The latest trend in reality TV focuses on high risk or quirky occupations and has now turned its cameras on the cargo industry. This is depicted in a new show called “Shipping Wars”. In the show various carriers bid on rare or unique loads using nothing more than a laptop or home computer and; as the reality portion of the genre lives up to its name, the lowest bidder gets the job. If the drastically increased interest in this show is any indication, then we should be prepared for an increase in one man transport carriers. The question now remains, what else are the masses learning from this show? Quite often in these episodes as mentioned above, we are seeing the main characters bidding from their laptops anywhere they can receive a wireless signal. They emphasize the ease of not only securing the business, but achieving this with little or no proof of who they actually are. Now, I realize of course that if this was something that was documented it would make the show a lot less exciting; however, you can bet that there will be people using this process as a template and through various algorithms figure out ways around the legalities and authenticity of the necessary paper work. They will find numerous ways to grab the ‘low hanging fruit’ as a result; whether it’s in the shipping yard with a smile or from the highway with a weapon.
There are various proactive steps that are now being utilized to combat this growing problem; as we are all too aware reactionary measures mean we’ve already lost.
Recently a very informative seminar was held in the York Region on February 16th and the 21st which focused on cargo crime as seen through the eyes and opinions of three separate industries. The one phrase that really stood out to me in this seminar and perhaps the most accurate was spoken by York Detective Sergeant Lou Malbeuf “We are forced to do more with less.”
The seminar was primarily attended by security managers of the transportation industry, representatives from the insurance industry, private security experts and law enforcement agents.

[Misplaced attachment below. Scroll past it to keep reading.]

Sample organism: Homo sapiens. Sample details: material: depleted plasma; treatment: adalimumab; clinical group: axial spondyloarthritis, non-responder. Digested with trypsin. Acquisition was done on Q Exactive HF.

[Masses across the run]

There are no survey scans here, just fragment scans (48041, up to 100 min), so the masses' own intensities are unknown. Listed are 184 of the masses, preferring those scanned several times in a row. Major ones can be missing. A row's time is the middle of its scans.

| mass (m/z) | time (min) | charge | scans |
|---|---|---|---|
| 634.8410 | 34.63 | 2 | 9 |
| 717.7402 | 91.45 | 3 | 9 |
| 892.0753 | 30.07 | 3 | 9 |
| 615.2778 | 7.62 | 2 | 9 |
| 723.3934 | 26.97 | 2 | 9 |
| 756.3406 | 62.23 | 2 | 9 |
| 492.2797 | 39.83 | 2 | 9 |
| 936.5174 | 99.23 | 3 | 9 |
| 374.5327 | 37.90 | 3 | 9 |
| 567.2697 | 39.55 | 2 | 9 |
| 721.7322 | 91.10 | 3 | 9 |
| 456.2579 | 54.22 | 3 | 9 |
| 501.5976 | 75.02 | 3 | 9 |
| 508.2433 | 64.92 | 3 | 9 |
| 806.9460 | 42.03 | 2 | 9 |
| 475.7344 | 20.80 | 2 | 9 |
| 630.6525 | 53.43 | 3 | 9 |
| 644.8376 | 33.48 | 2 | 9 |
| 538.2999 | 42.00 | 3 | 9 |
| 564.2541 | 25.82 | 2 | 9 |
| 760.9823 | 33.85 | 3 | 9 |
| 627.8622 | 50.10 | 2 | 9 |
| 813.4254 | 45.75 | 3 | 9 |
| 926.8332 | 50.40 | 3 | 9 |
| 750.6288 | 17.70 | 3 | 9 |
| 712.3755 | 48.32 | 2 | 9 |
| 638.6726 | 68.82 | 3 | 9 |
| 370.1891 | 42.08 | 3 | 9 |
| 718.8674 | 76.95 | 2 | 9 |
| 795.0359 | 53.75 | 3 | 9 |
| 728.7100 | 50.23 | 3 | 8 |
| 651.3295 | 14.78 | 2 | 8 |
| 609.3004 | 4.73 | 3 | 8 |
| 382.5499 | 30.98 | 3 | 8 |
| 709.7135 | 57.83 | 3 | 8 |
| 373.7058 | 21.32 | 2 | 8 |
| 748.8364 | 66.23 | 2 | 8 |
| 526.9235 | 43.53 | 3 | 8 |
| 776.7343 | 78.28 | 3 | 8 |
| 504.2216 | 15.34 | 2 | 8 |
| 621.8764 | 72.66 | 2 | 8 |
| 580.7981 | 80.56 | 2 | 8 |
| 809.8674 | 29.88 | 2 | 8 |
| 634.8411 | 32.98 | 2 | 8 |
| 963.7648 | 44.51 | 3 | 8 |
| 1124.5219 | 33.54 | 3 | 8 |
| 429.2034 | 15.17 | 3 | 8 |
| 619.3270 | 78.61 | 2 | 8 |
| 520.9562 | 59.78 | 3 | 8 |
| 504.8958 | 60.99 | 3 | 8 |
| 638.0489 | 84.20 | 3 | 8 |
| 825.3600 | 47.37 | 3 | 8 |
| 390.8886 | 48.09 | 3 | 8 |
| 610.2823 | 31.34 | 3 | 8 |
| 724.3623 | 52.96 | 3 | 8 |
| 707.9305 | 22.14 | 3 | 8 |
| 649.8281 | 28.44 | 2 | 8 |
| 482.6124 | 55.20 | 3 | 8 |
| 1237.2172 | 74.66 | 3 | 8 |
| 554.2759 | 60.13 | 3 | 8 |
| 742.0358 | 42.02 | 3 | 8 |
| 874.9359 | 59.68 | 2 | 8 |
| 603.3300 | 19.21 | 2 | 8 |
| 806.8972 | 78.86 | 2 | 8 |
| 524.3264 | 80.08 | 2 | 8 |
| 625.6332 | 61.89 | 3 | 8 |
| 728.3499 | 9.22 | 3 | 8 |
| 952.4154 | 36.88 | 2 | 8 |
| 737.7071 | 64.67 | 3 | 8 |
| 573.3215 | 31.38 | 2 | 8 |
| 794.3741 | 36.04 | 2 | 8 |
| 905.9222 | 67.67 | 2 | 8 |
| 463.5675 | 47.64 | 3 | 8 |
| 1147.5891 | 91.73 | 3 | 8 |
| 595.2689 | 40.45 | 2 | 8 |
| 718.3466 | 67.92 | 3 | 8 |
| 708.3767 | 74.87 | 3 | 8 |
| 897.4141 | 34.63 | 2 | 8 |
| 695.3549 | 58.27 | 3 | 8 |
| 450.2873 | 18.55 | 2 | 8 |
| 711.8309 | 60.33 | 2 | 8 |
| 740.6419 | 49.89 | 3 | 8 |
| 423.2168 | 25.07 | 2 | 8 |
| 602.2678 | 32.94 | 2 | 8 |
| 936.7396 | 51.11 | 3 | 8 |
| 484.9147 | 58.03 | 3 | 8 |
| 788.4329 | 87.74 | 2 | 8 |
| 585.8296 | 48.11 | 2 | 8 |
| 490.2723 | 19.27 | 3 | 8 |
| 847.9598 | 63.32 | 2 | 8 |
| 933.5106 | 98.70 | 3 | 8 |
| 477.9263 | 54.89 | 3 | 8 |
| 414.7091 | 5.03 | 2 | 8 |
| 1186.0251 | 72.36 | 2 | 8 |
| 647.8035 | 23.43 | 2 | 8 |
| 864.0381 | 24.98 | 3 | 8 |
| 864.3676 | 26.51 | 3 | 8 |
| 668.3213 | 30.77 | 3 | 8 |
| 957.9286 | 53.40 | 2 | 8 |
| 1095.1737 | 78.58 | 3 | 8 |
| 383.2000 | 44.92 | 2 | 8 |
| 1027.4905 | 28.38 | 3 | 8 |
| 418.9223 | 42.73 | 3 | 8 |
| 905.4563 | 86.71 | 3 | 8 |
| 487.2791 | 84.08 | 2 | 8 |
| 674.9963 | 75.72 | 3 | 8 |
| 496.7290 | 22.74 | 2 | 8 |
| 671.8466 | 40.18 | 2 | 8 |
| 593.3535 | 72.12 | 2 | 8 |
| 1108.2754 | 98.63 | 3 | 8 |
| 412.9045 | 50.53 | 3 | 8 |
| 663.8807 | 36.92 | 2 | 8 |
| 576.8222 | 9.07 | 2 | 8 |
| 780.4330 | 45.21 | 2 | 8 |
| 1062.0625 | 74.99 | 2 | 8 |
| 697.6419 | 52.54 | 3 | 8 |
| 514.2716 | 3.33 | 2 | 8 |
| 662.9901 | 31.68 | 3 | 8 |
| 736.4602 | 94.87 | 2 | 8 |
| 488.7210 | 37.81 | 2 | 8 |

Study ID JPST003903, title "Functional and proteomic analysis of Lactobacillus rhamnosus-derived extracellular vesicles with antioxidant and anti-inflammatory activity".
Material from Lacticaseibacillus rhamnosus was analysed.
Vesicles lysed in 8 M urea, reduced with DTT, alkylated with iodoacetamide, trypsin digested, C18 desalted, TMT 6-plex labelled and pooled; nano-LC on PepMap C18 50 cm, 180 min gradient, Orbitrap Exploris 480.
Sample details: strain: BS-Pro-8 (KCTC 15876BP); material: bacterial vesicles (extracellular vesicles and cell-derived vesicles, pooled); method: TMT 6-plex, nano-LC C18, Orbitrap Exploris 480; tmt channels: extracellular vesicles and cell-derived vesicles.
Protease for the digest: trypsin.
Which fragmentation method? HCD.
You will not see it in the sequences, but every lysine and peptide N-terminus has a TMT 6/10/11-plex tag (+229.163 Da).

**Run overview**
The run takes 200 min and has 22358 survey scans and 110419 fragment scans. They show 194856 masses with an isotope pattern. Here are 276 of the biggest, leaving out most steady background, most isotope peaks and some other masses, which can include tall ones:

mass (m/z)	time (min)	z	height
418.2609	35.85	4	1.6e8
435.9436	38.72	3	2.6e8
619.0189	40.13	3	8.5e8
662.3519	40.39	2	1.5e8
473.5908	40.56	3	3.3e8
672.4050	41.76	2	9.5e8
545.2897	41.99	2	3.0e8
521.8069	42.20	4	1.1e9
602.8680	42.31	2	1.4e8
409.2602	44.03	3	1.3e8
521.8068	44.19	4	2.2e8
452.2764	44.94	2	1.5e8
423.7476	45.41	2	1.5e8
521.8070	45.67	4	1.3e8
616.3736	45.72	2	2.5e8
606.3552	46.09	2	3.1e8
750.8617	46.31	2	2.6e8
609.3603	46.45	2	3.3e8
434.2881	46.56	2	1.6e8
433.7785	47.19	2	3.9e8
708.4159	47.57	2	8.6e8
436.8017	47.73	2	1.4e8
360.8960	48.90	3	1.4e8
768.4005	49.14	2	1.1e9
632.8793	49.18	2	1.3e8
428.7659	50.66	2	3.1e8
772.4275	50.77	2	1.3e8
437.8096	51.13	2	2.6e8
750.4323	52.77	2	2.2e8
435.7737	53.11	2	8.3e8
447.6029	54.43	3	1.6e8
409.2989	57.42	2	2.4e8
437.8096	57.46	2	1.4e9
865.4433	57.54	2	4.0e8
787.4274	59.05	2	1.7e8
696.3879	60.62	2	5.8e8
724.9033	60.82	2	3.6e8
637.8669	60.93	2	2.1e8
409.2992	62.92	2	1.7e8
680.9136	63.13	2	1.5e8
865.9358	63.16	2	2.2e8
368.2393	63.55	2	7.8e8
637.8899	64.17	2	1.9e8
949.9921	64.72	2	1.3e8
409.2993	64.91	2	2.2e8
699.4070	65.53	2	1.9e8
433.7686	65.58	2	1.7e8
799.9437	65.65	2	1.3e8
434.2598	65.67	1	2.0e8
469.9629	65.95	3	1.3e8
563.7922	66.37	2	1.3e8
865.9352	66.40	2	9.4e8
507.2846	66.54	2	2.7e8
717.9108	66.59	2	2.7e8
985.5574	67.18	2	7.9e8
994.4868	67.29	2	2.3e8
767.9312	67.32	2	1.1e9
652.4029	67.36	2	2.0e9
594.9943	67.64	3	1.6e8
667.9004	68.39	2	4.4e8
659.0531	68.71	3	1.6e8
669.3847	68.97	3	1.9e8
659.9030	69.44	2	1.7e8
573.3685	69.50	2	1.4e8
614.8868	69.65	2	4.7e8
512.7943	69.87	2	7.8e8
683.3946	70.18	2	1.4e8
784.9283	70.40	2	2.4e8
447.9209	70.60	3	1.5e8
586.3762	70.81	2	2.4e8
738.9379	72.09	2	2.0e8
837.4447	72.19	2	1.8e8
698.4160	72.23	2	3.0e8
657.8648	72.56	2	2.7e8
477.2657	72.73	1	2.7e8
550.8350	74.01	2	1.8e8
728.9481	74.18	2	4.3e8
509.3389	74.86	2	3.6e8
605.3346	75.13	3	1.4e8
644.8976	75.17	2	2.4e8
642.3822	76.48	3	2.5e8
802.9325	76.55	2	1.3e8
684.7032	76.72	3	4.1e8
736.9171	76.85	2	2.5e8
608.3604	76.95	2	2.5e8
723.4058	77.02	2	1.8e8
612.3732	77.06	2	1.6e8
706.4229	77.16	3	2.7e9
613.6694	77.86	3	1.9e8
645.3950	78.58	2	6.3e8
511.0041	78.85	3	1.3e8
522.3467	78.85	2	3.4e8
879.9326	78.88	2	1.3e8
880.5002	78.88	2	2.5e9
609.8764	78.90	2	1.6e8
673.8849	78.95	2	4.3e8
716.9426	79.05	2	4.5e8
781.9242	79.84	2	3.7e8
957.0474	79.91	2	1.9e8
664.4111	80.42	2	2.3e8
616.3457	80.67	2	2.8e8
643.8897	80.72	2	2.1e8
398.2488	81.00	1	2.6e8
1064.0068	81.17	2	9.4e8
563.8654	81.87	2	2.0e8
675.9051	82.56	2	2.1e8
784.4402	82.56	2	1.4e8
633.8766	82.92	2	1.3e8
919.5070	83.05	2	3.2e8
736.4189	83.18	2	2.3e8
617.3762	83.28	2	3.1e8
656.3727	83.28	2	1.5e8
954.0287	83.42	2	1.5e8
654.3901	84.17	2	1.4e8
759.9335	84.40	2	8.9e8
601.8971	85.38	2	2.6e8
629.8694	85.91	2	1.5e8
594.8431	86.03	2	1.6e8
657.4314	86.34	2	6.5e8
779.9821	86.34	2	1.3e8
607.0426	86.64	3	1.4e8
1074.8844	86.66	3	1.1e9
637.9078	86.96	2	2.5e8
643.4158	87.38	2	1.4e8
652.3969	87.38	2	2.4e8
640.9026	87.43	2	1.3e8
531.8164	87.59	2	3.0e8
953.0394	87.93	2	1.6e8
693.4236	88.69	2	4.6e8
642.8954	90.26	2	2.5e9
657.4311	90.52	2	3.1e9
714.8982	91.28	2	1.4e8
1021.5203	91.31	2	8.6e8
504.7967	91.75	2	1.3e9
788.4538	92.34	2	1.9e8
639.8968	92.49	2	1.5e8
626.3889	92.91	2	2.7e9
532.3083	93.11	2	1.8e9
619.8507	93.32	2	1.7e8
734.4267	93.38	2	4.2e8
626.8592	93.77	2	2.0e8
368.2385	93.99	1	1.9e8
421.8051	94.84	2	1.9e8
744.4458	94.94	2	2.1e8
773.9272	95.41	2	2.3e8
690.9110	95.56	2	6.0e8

The seminar was an eye opening illustration of the monetary losses that occur each year in relation to cargo crime and the wide scope of those affected. Due to the success of these two seminars I’m sure we will see more education sessions on this topic being given.
Here are some of the facts that were revealed:
- The GTA is the largest cargo crime area in Canada
- Cargo crime is increasing and security plans need to be proactively refined
- 10 billion dollars in losses in North America due to cargo crime has been documented
- 5 billion dollars in Canada alone, 1 billion in the GTA
- There is evidence of employee involvement in cargo crime connected to organized crime rings
- Stolen trailers are usually found within 4 km from place of theft
- Identity fraud occurs with misuse of personal information or company and transport documentation
- Sophisticated methods use technology by manipulating documents with logos as an example
- Online everyone looks perfect but don’t take anything at face value – execute due diligence
- Only 1 out of 6 stolen trailers get reported
- Average loss is $200,000 per incident/$150,000 for an armed carrier/less than $10,000 for a bank robbery
- In 2010 the average loss was $471,200 which consisted of: 21% food and drink, 19% electronics, 11% clothing and shoes, 10% building/industrial supplies, 9% home/garden